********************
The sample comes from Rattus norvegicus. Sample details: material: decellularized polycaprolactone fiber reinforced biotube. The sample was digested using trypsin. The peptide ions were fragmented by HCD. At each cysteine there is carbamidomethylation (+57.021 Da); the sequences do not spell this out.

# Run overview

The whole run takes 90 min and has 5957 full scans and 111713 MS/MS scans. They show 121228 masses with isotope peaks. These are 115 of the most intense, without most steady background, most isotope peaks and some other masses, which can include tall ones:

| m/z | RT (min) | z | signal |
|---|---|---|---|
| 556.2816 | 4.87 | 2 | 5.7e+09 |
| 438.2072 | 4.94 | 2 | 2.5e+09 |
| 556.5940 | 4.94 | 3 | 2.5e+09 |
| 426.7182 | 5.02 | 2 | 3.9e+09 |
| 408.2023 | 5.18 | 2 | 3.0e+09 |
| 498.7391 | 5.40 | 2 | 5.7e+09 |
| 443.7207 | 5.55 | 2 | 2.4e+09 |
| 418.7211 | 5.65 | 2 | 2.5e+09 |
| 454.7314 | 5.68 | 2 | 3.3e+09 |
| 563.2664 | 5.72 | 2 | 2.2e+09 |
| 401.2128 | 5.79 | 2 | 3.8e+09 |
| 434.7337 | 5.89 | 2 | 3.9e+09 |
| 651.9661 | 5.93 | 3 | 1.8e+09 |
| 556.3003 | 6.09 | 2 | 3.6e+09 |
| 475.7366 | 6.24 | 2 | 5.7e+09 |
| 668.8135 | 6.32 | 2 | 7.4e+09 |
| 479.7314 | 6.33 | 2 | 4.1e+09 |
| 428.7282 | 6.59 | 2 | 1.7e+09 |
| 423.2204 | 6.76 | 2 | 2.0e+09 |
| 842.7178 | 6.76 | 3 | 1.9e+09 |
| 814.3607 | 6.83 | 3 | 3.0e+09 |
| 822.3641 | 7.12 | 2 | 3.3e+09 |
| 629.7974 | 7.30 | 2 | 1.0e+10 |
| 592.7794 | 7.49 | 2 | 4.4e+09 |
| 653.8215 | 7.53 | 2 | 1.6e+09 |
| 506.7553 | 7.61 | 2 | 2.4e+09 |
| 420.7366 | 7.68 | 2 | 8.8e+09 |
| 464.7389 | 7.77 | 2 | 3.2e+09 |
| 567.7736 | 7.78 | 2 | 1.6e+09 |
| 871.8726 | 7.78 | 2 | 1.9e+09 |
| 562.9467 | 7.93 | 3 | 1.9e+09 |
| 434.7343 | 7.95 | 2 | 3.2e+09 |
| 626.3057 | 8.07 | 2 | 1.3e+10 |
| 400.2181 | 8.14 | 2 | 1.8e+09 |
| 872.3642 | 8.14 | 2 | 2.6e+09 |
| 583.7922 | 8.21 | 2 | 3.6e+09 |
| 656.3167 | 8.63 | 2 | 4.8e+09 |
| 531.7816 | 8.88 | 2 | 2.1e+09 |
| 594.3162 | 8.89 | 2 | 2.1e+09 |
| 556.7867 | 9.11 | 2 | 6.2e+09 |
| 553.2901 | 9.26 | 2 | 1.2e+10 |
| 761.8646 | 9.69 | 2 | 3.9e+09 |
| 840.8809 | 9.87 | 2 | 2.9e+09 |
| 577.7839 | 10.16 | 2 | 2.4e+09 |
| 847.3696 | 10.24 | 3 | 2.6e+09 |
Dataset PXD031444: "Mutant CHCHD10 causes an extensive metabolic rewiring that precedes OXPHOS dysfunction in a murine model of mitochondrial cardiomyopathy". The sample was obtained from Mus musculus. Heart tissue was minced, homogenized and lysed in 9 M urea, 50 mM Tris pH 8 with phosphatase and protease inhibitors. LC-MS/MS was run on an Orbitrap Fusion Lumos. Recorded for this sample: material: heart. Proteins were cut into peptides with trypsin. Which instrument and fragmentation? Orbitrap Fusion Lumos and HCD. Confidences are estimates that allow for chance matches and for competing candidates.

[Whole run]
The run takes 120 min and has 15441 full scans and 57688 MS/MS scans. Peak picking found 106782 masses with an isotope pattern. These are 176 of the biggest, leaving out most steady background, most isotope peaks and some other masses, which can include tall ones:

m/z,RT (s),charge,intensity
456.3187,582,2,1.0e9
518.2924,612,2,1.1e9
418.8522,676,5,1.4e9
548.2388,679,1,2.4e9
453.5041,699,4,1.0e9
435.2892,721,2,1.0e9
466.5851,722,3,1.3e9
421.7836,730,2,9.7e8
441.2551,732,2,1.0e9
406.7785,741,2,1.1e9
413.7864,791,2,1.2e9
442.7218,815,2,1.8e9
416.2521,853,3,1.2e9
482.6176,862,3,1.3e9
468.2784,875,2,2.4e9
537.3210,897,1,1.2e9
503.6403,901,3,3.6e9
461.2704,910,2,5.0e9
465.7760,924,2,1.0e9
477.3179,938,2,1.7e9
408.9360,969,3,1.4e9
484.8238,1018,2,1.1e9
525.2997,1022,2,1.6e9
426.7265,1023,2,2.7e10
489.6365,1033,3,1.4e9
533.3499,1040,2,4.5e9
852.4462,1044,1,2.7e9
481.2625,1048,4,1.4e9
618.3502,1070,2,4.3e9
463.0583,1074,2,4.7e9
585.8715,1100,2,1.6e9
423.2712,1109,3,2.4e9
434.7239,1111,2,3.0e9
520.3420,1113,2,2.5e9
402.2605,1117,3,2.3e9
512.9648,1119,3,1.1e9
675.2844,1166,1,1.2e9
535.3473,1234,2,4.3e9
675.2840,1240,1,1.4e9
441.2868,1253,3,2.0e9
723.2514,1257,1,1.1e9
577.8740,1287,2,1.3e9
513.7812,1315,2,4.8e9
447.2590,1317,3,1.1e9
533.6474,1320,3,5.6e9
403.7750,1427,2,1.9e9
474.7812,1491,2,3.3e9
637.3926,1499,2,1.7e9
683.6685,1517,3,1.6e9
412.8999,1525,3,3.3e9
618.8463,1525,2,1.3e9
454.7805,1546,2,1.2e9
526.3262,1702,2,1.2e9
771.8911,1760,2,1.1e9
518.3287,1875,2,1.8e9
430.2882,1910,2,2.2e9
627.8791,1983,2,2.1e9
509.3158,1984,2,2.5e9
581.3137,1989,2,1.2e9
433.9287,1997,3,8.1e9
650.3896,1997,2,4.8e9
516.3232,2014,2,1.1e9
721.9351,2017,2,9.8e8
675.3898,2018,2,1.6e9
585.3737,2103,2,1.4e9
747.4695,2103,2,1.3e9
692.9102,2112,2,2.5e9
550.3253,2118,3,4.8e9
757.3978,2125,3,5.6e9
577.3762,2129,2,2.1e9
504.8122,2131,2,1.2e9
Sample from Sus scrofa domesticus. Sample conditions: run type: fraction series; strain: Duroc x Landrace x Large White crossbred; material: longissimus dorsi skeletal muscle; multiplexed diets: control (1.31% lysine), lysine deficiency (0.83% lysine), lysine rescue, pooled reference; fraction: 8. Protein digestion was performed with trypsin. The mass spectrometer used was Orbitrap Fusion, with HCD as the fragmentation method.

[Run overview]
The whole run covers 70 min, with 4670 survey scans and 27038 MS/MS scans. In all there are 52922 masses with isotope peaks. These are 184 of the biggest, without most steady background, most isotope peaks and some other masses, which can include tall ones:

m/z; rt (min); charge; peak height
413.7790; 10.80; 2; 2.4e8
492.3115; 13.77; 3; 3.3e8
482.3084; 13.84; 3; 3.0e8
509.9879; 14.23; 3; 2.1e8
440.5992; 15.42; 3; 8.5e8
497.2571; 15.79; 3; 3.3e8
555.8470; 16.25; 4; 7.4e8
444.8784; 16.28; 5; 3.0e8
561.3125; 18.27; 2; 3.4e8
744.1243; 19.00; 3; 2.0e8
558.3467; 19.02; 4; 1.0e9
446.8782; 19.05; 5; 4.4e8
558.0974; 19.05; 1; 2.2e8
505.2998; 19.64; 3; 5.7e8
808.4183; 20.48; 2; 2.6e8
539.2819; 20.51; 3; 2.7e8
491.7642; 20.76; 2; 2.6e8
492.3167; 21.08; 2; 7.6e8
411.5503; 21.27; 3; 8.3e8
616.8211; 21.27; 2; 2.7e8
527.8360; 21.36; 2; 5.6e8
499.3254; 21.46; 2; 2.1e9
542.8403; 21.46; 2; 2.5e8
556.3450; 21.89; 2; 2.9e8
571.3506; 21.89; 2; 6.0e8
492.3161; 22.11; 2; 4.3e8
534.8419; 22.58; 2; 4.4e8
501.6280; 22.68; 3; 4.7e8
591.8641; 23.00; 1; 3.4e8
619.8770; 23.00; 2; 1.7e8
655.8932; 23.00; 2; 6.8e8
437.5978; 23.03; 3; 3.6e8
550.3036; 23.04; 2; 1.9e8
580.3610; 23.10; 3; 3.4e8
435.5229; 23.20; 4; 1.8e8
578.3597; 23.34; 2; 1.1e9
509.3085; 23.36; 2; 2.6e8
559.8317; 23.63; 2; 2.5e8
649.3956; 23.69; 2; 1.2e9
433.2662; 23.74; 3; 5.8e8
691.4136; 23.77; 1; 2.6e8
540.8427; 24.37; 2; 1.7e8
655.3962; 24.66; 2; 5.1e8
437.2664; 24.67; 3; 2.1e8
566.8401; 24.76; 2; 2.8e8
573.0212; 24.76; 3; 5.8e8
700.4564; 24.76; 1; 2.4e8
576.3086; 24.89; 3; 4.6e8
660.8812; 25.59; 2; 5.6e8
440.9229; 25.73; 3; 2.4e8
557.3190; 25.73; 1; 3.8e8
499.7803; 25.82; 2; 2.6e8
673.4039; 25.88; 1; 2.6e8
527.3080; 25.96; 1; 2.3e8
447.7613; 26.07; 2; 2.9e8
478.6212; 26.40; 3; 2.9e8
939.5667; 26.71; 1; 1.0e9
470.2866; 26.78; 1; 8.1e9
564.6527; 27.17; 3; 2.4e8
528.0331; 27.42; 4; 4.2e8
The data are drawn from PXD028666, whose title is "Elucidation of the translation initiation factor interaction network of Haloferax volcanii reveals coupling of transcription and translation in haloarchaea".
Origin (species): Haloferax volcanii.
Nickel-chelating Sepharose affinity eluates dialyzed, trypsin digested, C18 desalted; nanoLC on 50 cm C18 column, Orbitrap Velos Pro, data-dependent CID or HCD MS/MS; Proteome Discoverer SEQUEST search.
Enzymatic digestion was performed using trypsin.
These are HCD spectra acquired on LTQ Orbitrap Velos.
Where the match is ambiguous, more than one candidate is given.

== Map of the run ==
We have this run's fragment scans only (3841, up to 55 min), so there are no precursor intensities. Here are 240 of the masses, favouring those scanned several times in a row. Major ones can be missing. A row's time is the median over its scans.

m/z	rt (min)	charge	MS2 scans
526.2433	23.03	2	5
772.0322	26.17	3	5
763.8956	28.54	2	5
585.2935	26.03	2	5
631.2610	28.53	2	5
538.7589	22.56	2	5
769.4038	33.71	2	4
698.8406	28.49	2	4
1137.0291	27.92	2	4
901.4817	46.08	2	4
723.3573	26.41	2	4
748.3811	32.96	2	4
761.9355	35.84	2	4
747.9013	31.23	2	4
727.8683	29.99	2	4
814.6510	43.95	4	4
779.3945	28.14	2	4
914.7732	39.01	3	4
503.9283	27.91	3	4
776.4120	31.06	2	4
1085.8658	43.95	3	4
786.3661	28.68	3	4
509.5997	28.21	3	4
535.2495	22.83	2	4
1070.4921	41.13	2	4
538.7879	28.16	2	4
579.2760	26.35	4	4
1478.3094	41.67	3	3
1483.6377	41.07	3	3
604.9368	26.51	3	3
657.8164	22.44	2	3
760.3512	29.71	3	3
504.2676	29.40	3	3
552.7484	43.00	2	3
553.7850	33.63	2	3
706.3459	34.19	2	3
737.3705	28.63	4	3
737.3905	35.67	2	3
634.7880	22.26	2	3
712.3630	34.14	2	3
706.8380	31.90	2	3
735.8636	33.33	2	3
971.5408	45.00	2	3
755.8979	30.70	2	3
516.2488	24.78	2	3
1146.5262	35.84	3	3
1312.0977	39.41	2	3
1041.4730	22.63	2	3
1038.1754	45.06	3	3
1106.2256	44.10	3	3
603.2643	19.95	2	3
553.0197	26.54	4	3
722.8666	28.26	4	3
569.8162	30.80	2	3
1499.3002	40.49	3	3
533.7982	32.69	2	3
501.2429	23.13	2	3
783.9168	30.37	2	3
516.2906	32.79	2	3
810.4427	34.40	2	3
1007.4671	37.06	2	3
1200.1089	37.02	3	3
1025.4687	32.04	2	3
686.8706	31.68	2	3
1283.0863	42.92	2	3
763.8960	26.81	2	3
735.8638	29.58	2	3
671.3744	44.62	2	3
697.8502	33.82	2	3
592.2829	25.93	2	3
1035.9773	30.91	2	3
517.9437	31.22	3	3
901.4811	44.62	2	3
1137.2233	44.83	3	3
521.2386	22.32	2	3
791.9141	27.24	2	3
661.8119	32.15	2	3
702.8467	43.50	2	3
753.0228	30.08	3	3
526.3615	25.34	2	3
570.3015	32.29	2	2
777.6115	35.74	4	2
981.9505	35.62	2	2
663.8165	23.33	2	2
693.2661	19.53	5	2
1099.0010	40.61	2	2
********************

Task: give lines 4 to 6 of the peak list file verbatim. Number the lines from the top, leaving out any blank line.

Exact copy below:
| m/z | RT (min) | z | signal |
|---|---|---|---|
| 556.2816 | 4.87 | 2 | 5.7e+09 |